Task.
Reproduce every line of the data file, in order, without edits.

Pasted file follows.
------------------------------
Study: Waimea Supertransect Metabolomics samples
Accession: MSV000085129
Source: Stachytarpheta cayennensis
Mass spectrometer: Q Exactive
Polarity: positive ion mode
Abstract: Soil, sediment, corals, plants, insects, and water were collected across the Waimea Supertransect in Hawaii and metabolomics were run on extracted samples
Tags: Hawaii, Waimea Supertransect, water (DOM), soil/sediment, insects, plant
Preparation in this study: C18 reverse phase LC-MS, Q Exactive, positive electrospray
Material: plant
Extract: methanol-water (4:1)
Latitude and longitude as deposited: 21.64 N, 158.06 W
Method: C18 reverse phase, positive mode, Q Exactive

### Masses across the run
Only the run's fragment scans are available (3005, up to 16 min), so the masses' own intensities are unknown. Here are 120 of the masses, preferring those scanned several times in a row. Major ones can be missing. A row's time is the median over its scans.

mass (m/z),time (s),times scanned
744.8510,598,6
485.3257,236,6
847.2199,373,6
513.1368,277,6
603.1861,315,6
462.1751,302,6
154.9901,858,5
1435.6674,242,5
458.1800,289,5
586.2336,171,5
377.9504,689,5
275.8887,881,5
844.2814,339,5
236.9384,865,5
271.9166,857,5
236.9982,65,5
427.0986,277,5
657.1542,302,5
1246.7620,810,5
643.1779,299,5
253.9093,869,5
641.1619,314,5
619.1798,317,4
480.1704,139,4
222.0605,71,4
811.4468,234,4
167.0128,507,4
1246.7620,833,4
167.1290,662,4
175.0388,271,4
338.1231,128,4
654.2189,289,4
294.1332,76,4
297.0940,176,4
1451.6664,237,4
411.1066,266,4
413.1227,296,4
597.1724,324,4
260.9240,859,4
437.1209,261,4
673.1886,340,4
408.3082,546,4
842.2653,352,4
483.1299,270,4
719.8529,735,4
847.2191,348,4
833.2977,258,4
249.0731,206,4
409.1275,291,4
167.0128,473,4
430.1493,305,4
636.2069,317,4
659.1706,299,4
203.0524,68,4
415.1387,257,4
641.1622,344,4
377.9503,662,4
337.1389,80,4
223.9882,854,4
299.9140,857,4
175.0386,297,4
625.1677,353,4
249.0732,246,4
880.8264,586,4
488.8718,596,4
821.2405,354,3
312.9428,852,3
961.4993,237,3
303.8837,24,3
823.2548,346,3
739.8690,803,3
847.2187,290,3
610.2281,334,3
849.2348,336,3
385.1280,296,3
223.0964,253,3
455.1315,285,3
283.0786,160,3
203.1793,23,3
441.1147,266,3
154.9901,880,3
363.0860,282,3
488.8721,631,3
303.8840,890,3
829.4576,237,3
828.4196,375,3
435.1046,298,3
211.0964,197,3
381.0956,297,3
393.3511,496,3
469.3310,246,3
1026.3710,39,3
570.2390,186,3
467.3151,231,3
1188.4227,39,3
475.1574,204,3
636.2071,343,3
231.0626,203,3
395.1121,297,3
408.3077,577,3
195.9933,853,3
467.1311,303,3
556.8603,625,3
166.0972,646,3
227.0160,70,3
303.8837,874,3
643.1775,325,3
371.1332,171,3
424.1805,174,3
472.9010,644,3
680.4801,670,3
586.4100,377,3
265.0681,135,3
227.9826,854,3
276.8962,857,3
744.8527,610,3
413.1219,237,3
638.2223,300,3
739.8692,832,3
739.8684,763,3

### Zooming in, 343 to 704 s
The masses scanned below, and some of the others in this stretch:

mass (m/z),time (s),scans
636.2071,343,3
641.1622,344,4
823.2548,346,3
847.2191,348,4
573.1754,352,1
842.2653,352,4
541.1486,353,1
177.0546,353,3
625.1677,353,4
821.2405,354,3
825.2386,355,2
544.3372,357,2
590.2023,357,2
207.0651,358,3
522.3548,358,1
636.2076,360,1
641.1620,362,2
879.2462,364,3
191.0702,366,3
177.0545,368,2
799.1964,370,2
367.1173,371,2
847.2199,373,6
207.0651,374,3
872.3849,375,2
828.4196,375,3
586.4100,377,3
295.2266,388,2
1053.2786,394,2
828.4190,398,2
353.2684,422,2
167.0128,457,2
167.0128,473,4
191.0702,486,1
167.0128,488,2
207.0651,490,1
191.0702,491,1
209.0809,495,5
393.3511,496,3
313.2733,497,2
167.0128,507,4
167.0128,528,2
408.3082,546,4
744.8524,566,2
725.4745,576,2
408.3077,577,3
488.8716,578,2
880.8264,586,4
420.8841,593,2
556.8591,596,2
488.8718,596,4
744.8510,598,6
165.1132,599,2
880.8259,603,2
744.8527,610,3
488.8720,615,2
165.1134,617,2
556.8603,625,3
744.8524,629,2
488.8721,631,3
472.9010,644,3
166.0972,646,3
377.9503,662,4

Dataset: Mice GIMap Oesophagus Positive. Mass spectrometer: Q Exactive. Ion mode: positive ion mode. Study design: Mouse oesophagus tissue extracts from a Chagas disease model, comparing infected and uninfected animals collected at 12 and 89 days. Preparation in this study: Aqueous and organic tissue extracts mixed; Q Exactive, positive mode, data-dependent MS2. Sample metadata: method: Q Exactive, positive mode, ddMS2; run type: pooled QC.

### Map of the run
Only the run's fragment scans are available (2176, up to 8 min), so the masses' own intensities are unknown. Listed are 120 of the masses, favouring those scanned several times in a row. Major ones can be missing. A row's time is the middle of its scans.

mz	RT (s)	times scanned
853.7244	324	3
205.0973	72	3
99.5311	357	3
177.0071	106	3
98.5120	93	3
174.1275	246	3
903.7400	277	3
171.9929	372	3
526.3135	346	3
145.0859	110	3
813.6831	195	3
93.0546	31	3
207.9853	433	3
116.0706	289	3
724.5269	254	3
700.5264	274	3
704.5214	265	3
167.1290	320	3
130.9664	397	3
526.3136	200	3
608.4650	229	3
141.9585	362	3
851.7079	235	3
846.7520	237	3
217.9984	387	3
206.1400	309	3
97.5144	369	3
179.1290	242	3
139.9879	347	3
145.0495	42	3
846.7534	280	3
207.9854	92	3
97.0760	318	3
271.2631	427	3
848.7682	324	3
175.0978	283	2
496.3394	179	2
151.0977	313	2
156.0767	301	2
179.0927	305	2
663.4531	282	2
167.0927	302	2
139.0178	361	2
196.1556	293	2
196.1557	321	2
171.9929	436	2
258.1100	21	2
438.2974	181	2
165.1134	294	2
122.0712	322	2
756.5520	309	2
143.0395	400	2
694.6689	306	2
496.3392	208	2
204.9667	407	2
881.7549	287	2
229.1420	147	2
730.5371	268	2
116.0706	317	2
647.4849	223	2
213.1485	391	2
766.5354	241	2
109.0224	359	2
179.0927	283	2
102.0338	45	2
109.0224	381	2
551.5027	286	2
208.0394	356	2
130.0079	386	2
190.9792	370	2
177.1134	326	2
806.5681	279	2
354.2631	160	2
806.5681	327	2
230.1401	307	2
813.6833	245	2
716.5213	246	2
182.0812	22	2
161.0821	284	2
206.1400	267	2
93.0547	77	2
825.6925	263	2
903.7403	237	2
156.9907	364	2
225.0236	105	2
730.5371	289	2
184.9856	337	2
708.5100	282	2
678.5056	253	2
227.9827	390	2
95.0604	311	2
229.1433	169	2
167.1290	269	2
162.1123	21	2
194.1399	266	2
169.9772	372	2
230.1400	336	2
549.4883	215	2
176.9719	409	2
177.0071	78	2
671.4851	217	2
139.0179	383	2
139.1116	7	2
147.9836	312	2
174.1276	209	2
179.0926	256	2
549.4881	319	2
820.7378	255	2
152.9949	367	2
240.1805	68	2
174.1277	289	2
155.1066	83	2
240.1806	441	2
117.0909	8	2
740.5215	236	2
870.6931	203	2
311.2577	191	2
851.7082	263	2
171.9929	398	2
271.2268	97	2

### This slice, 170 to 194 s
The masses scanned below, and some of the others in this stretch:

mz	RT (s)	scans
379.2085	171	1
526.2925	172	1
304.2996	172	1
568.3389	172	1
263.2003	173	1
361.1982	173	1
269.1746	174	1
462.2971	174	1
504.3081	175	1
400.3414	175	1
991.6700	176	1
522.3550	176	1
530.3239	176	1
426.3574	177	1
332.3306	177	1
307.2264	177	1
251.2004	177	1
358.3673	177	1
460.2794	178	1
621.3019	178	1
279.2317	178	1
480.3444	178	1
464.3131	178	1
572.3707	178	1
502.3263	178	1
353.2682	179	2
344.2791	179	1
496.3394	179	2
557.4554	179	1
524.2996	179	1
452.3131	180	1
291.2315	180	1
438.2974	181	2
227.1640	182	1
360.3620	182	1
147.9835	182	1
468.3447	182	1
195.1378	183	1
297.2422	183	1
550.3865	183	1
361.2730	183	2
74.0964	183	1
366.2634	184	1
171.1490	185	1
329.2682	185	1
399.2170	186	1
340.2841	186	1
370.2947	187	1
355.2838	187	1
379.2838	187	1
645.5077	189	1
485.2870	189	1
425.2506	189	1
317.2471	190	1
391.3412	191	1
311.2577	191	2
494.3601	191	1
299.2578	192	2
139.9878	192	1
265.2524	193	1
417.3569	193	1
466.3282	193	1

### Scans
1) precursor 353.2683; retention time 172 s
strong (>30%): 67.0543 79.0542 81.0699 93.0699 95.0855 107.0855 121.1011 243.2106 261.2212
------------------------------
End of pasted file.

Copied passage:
Study: Waimea Supertransect Metabolomics samples
Accession: MSV000085129
Source: Stachytarpheta cayennensis
Mass spectrometer: Q Exactive
Polarity: positive ion mode
Abstract: Soil, sediment, corals, plants, insects, and water were collected across the Waimea Supertransect in Hawaii and metabolomics were run on extracted samples
Tags: Hawaii, Waimea Supertransect, water (DOM), soil/sediment, insects, plant
Preparation in this study: C18 reverse phase LC-MS, Q Exactive, positive electrospray
Material: plant
Extract: methanol-water (4:1)
Latitude and longitude as deposited: 21.64 N, 158.06 W
Method: C18 reverse phase, positive mode, Q Exactive

### Masses across the run
Only the run's fragment scans are available (3005, up to 16 min), so the masses' own intensities are unknown. Here are 120 of the masses, preferring those scanned several times in a row. Major ones can be missing. A row's time is the median over its scans.

mass (m/z),time (s),times scanned
744.8510,598,6
485.3257,236,6
847.2199,373,6
513.1368,277,6
603.1861,315,6
462.1751,302,6
154.9901,858,5
1435.6674,242,5
458.1800,289,5
586.2336,171,5
377.9504,689,5
275.8887,881,5
844.2814,339,5
236.9384,865,5
271.9166,857,5
236.9982,65,5
427.0986,277,5
657.1542,302,5
1246.7620,810,5
643.1779,299,5
253.9093,869,5
641.1619,314,5
619.1798,317,4
480.1704,139,4
222.0605,71,4
811.4468,234,4
167.0128,507,4
1246.7620,833,4
167.1290,662,4
175.0388,271,4
338.1231,128,4
654.2189,289,4
294.1332,76,4
297.0940,176,4
1451.6664,237,4
411.1066,266,4
413.1227,296,4
597.1724,324,4
260.9240,859,4
437.1209,261,4
673.1886,340,4
408.3082,546,4
842.2653,352,4
483.1299,270,4
719.8529,735,4
847.2191,348,4
833.2977,258,4
249.0731,206,4
409.1275,291,4
167.0128,473,4
430.1493,305,4
636.2069,317,4
659.1706,299,4
203.0524,68,4
415.1387,257,4
641.1622,344,4
377.9503,662,4
337.1389,80,4
223.9882,854,4
299.9140,857,4
175.0386,297,4
625.1677,353,4
249.0732,246,4
880.8264,586,4
488.8718,596,4
821.2405,354,3
312.9428,852,3
961.4993,237,3
303.8837,24,3
823.2548,346,3
739.8690,803,3
847.2187,290,3
610.2281,334,3
849.2348,336,3
385.1280,296,3
223.0964,253,3
455.1315,285,3
283.0786,160,3
203.1793,23,3
441.1147,266,3
154.9901,880,3
363.0860,282,3
488.8721,631,3
303.8840,890,3
829.4576,237,3
828.4196,375,3
435.1046,298,3
211.0964,197,3
381.0956,297,3
393.3511,496,3
469.3310,246,3
1026.3710,39,3
570.2390,186,3
467.3151,231,3
1188.4227,39,3
475.1574,204,3
636.2071,343,3
231.0626,203,3
395.1121,297,3
408.3077,577,3
195.9933,853,3
467.1311,303,3
556.8603,625,3
166.0972,646,3
227.0160,70,3
303.8837,874,3
643.1775,325,3
371.1332,171,3
424.1805,174,3
472.9010,644,3
680.4801,670,3
586.4100,377,3
265.0681,135,3
227.9826,854,3
276.8962,857,3
744.8527,610,3
413.1219,237,3
638.2223,300,3
739.8692,832,3
739.8684,763,3

### Zooming in, 343 to 704 s
The masses scanned below, and some of the others in this stretch:

mass (m/z),time (s),scans
636.2071,343,3
641.1622,344,4
823.2548,346,3
847.2191,348,4
573.1754,352,1
842.2653,352,4
541.1486,353,1
177.0546,353,3
625.1677,353,4
821.2405,354,3
825.2386,355,2
544.3372,357,2
590.2023,357,2
207.0651,358,3
522.3548,358,1
636.2076,360,1
641.1620,362,2
879.2462,364,3
191.0702,366,3
177.0545,368,2
799.1964,370,2
367.1173,371,2
847.2199,373,6
207.0651,374,3
872.3849,375,2
828.4196,375,3
586.4100,377,3
295.2266,388,2
1053.2786,394,2
828.4190,398,2
353.2684,422,2
167.0128,457,2
167.0128,473,4
191.0702,486,1
167.0128,488,2
207.0651,490,1
191.0702,491,1
209.0809,495,5
393.3511,496,3
313.2733,497,2
167.0128,507,4
167.0128,528,2
408.3082,546,4
744.8524,566,2
725.4745,576,2
408.3077,577,3
488.8716,578,2
880.8264,586,4
420.8841,593,2
556.8591,596,2
488.8718,596,4
744.8510,598,6
165.1132,599,2
880.8259,603,2
744.8527,610,3
488.8720,615,2
165.1134,617,2
556.8603,625,3
744.8524,629,2
488.8721,631,3
472.9010,644,3
166.0972,646,3
377.9503,662,4

Dataset: Mice GIMap Oesophagus Positive. Mass spectrometer: Q Exactive. Ion mode: positive ion mode. Study design: Mouse oesophagus tissue extracts from a Chagas disease model, comparing infected and uninfected animals collected at 12 and 89 days. Preparation in this study: Aqueous and organic tissue extracts mixed; Q Exactive, positive mode, data-dependent MS2. Sample metadata: method: Q Exactive, positive mode, ddMS2; run type: pooled QC.

### Map of the run
Only the run's fragment scans are available (2176, up to 8 min), so the masses' own intensities are unknown. Listed are 120 of the masses, favouring those scanned several times in a row. Major ones can be missing. A row's time is the middle of its scans.

mz	RT (s)	times scanned
853.7244	324	3
205.0973	72	3
99.5311	357	3
177.0071	106	3
98.5120	93	3
174.1275	246	3
903.7400	277	3
171.9929	372	3
526.3135	346	3
145.0859	110	3
813.6831	195	3
93.0546	31	3
207.9853	433	3
116.0706	289	3
724.5269	254	3
700.5264	274	3
704.5214	265	3
167.1290	320	3
130.9664	397	3
526.3136	200	3
608.4650	229	3
141.9585	362	3
851.7079	235	3
846.7520	237	3
217.9984	387	3
206.1400	309	3
97.5144	369	3
179.1290	242	3
139.9879	347	3
145.0495	42	3
846.7534	280	3
207.9854	92	3
97.0760	318	3
271.2631	427	3
848.7682	324	3
175.0978	283	2
496.3394	179	2
151.0977	313	2
156.0767	301	2
179.0927	305	2
663.4531	282	2
167.0927	302	2
139.0178	361	2
196.1556	293	2
196.1557	321	2
171.9929	436	2
258.1100	21	2
438.2974	181	2
165.1134	294	2
122.0712	322	2
756.5520	309	2
143.0395	400	2
694.6689	306	2
496.3392	208	2
204.9667	407	2
881.7549	287	2
229.1420	147	2
730.5371	268	2
116.0706	317	2
647.4849	223	2
213.1485	391	2
766.5354	241	2
109.0224	359	2
179.0927	283	2
102.0338	45	2
109.0224	381	2
551.5027	286	2
208.0394	356	2
130.0079	386	2
190.9792	370	2
177.1134	326	2
806.5681	279	2
354.2631	160	2
806.5681	327	2
230.1401	307	2
813.6833	245	2
716.5213	246	2
182.0812	22	2
161.0821	284	2
206.1400	267	2
93.0547	77	2
825.6925	263	2
903.7403	237	2
156.9907	364	2
225.0236	105	2
730.5371	289	2
184.9856	337	2
708.5100	282	2
678.5056	253	2
227.9827	390	2
95.0604	311	2
229.1433	169	2
167.1290	269	2
162.1123	21	2
194.1399	266	2
169.9772	372	2
230.1400	336	2
549.4883	215	2
176.9719	409	2
177.0071	78	2
671.4851	217	2
139.0179	383	2
139.1116	7	2
147.9836	312	2
174.1276	209	2
179.0926	256	2
549.4881	319	2
820.7378	255	2
152.9949	367	2
240.1805	68	2
174.1277	289	2
155.1066	83	2
240.1806	441	2
117.0909	8	2
740.5215	236	2
870.6931	203	2
311.2577	191	2
851.7082	263	2
171.9929	398	2
271.2268	97	2

### This slice, 170 to 194 s
The masses scanned below, and some of the others in this stretch:

mz	RT (s)	scans
379.2085	171	1
526.2925	172	1
304.2996	172	1
568.3389	172	1
263.2003	173	1
361.1982	173	1
269.1746	174	1
462.2971	174	1
504.3081	175	1
400.3414	175	1
991.6700	176	1
522.3550	176	1
530.3239	176	1
426.3574	177	1
332.3306	177	1
307.2264	177	1
251.2004	177	1
358.3673	177	1
460.2794	178	1
621.3019	178	1
279.2317	178	1
480.3444	178	1
464.3131	178	1
572.3707	178	1
502.3263	178	1
353.2682	179	2
344.2791	179	1
496.3394	179	2
557.4554	179	1
524.2996	179	1
452.3131	180	1
291.2315	180	1
438.2974	181	2
227.1640	182	1
360.3620	182	1
147.9835	182	1
468.3447	182	1
195.1378	183	1
297.2422	183	1
550.3865	183	1
361.2730	183	2
74.0964	183	1
366.2634	184	1
171.1490	185	1
329.2682	185	1
399.2170	186	1
340.2841	186	1
370.2947	187	1
355.2838	187	1
379.2838	187	1
645.5077	189	1
485.2870	189	1
425.2506	189	1
317.2471	190	1
391.3412	191	1
311.2577	191	2
494.3601	191	1
299.2578	192	2
139.9878	192	1
265.2524	193	1
417.3569	193	1
466.3282	193	1

### Scans
1) precursor 353.2683; retention time 172 s
strong (>30%): 67.0543 79.0542 81.0699 93.0699 95.0855 107.0855 121.1011 243.2106 261.2212